in a somatic cell of an organism. Such mutations will be present in all descendants of this cell
within the same organism, and certain mutations can cause the cell to become malignant, and
thus cause cancer.
Often, gene mutations that could cause a genetic disorder are repaired by the DNA
repair system of the cell. Each cell has a number of pathways through which enzymes
recognize and repair mistakes in DNA. Because DNA can be damaged or mutated in many
ways, the process of DNA repair is an important way in which the body protects itself from

Beneficial mutations
Although most mutations that change protein sequences are harmful, some mutations have a
positive effect on an organism. In this case, the mutation may enable the mutant organism to
withstand particular environmental stresses better than wild-type organisms, or reproduce
more quickly. In these cases a mutation will tend to become more common in a population
through natural selection.
For example, a specific 32 base pair deletion in human CCR5 (CCR5-∆32) confers
HIV resistance to homozygotes and delays AIDS onset in heterozygotes. The CCR5 mutation
is more common in those of European descent. One possible explanation of the etiology of the
relatively high frequency of CCR5-∆32 in the European population is that it conferred
resistance to the bubonic plague in mid-14th century Europe. People with this mutation were
more likely to survive infection; thus its frequency in the population increased. This theory
could explain why this mutation is not found in Africa, where the bubonic plague never
reached. A newer theory suggests that the selective pressure on the CCR5 Delta 32 mutation
was caused by smallpox instead of the bubonic plague.

Mutation subclasses

The following is a list of mutation subclasses that can fall into the three major classes of


Morphological mutants affect the outward appearance of an individual. Plant height mutations
could changes a tall plant to a short one, or from having smooth to round seeds.


Biochemical mutations have a lesion in one specific step of an enzymatic pathway. For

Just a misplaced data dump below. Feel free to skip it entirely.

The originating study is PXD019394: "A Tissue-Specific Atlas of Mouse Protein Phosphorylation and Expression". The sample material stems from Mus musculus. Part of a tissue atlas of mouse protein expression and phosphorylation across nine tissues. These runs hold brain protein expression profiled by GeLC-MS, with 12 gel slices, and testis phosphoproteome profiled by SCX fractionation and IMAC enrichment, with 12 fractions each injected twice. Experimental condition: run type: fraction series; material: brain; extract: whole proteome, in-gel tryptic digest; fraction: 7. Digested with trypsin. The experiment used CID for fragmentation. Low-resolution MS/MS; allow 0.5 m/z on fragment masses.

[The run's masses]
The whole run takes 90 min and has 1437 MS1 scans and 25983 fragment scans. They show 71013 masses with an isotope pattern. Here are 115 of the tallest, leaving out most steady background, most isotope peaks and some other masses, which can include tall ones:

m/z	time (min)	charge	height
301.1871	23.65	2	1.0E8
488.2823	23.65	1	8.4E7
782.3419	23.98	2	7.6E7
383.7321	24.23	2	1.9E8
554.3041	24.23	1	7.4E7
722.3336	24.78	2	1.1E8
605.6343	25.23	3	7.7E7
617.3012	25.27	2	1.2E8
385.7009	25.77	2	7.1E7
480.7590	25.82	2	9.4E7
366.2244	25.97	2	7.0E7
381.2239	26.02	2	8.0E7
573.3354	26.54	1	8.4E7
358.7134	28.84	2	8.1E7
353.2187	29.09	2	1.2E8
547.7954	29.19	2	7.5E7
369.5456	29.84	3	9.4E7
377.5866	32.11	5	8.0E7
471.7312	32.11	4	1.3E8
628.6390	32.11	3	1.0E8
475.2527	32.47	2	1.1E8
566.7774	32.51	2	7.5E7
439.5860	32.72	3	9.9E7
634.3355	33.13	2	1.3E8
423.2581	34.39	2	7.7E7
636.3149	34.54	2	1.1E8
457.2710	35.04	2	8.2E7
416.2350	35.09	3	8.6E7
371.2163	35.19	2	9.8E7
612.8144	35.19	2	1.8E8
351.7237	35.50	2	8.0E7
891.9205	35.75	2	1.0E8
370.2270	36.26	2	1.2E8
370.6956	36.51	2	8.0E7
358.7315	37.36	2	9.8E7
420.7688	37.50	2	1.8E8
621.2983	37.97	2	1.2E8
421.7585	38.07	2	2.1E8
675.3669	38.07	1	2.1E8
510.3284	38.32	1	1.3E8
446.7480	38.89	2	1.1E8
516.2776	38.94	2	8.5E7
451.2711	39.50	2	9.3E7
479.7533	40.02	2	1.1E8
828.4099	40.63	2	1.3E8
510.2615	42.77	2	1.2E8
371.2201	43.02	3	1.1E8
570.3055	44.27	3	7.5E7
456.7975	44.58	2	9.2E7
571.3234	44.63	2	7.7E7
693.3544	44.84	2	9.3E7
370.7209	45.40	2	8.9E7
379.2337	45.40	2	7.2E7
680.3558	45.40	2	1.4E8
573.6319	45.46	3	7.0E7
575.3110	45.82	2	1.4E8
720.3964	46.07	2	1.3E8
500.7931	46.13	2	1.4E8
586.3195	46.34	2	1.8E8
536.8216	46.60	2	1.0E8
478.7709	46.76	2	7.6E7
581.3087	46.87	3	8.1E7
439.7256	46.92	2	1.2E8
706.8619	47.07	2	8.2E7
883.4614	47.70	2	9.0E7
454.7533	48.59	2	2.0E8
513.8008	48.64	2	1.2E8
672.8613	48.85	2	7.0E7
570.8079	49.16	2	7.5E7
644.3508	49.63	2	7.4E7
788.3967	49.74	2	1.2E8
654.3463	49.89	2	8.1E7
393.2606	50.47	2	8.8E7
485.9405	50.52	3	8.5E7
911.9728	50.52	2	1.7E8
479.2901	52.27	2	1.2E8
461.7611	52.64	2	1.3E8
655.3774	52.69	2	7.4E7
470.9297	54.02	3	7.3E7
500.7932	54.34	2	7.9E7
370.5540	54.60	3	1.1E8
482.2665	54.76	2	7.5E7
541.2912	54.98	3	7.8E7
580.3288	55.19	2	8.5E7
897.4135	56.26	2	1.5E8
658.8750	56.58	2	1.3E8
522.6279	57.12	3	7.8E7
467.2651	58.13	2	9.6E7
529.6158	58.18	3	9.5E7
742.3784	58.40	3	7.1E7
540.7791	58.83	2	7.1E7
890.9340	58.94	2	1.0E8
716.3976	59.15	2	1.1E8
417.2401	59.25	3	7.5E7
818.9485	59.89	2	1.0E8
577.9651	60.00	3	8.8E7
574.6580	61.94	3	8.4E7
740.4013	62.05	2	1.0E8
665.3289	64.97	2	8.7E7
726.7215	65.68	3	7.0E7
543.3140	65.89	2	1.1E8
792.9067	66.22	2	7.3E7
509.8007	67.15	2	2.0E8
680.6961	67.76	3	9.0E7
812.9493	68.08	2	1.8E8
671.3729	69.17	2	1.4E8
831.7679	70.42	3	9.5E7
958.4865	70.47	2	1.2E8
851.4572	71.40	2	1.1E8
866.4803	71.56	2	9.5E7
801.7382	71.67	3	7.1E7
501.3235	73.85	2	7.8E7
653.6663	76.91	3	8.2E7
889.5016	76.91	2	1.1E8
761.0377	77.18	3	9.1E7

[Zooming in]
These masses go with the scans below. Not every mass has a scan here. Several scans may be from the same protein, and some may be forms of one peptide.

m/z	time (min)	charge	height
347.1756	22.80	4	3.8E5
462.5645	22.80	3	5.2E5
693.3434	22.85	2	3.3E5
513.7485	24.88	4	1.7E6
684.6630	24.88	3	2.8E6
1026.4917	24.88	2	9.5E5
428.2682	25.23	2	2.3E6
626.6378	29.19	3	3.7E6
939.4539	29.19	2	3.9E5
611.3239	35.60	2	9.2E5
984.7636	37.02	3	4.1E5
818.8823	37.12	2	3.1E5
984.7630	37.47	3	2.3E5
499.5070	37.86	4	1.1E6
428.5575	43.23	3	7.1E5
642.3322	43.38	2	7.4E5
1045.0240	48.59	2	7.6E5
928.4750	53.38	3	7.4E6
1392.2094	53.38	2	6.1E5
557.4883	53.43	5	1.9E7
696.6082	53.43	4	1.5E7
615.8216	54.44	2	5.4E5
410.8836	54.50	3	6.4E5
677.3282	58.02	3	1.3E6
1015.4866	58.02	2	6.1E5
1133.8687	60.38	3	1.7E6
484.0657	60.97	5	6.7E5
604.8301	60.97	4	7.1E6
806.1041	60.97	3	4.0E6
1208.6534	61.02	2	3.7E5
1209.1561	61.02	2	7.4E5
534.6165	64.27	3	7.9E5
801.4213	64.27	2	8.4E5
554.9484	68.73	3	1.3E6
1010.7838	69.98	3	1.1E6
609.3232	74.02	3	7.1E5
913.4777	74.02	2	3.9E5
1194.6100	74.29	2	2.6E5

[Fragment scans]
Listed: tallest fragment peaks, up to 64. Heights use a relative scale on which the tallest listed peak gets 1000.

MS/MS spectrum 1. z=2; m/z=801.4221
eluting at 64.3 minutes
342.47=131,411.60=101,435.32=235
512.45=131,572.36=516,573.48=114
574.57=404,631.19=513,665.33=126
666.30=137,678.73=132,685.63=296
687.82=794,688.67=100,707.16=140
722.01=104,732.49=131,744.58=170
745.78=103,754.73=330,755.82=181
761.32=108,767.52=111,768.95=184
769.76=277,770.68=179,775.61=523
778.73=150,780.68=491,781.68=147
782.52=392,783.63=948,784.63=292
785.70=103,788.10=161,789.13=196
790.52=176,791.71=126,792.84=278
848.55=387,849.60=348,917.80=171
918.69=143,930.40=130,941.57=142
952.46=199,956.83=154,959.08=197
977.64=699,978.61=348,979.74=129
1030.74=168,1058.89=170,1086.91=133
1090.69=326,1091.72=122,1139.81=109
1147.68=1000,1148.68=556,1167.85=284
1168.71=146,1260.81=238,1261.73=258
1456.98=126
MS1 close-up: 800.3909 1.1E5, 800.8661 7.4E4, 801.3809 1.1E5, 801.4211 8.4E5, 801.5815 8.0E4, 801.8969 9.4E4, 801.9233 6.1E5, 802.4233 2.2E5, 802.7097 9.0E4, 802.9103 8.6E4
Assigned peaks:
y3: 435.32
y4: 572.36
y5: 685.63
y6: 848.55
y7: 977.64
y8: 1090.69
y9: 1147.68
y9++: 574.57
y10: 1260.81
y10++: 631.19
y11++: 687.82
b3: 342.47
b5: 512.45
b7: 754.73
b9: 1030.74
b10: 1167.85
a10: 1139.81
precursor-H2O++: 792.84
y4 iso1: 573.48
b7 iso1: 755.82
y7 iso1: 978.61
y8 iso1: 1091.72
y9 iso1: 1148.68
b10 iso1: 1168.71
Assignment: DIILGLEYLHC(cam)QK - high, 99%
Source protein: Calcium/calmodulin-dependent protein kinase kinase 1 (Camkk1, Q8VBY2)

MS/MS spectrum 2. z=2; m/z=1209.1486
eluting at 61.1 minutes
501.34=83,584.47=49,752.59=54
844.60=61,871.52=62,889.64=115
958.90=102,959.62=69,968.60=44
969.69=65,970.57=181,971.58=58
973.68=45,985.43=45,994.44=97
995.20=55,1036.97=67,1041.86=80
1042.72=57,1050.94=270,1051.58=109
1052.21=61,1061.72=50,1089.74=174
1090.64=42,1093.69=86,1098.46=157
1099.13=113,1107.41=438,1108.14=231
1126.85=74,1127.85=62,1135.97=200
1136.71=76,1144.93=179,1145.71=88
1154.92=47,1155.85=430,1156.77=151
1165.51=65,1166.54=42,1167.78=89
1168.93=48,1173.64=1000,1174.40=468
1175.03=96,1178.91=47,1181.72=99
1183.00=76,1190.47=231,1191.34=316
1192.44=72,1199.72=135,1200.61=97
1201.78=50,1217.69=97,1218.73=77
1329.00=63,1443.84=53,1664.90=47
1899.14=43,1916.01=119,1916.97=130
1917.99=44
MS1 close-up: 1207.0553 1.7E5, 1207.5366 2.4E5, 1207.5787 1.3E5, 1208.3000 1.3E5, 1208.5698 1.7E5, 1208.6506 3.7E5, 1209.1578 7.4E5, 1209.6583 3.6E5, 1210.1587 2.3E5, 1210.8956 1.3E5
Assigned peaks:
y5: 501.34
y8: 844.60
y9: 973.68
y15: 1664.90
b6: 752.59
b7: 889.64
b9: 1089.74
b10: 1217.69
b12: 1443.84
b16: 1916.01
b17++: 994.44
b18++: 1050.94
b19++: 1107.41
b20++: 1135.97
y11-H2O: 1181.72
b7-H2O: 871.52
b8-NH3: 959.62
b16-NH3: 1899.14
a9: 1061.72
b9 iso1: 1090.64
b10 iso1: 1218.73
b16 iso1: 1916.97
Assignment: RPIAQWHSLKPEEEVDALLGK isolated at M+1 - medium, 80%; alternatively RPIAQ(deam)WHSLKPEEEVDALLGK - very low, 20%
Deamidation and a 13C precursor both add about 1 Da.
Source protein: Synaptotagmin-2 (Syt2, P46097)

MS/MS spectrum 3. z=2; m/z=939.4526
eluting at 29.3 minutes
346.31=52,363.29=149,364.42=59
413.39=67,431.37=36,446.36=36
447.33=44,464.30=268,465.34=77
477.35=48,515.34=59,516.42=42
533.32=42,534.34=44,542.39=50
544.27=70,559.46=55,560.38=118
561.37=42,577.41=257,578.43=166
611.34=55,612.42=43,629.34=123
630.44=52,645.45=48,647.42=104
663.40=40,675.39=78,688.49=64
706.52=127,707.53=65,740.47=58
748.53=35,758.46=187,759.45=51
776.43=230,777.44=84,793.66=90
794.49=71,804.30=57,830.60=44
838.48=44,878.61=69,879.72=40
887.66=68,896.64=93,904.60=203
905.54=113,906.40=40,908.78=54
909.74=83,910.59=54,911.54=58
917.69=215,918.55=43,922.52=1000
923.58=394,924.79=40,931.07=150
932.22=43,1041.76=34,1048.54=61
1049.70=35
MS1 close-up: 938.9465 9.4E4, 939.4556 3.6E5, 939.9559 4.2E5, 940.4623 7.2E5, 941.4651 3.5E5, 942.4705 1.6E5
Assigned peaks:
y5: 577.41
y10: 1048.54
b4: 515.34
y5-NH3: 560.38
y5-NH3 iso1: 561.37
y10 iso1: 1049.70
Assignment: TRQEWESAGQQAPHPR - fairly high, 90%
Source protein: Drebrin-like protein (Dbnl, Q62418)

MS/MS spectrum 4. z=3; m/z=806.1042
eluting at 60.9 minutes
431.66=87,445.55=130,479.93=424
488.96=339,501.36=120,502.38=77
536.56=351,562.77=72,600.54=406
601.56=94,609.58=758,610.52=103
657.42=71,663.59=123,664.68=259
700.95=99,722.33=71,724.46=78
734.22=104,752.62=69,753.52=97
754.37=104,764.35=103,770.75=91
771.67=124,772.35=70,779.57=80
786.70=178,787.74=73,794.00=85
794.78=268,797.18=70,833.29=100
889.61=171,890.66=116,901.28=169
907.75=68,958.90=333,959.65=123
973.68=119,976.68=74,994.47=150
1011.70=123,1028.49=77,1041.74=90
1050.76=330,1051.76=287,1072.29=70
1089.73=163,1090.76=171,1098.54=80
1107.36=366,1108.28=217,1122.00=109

bacteria, biochemical mutants need to be grown on a media supplemented with a specific
nutrient. Such mutants are called auxotrophs. Often though, morphological mutants are the
direct result of a mutation in a biochemical pathway. In humans, albinism is the result of a
mutation in the pathway from converts the amino acid tyrosine to the skin pigment melanin.

Similarly, cretinism results when the tyrosine to thyroxine pathway is mutated. Therefore, in a
strict genetic sense, if appropriate experiments are performed, a morphological mutation can
be explained at the biochemical level.

For some mutations to be expressed, the individual needs to be placed in a specific

environment. This is called the restrictive condition. But if the individual grow in any other
environment (permissive condition), the wild type phenotype is expressed. These are called
conditional mutations. Mutations that only expressed at a specific temperature (temperature
sensitive mutants), usually elevated, can be considered to be conditional mutations.


Lethal mutations are mutations that lead to the death of the individual. Death does not have to
occur immediately, it may take several months or even years. But if the expected longevity of
an individual is significantly reduced, the mutation is considered a lethal mutation.

Wild type alleles typically encode a product necessary for a specific biological function. If a
mutation occurs in that allele, the function for which it encodes is also lost. The general term
for these mutations is loss-of-function mutations. The degree to which the function is lost can
vary. If the function is entirely lost, the mutation is called a null mutation. If is also possible
that some function may remain, but not at the level of the wild type allele. These are called
leaky mutations.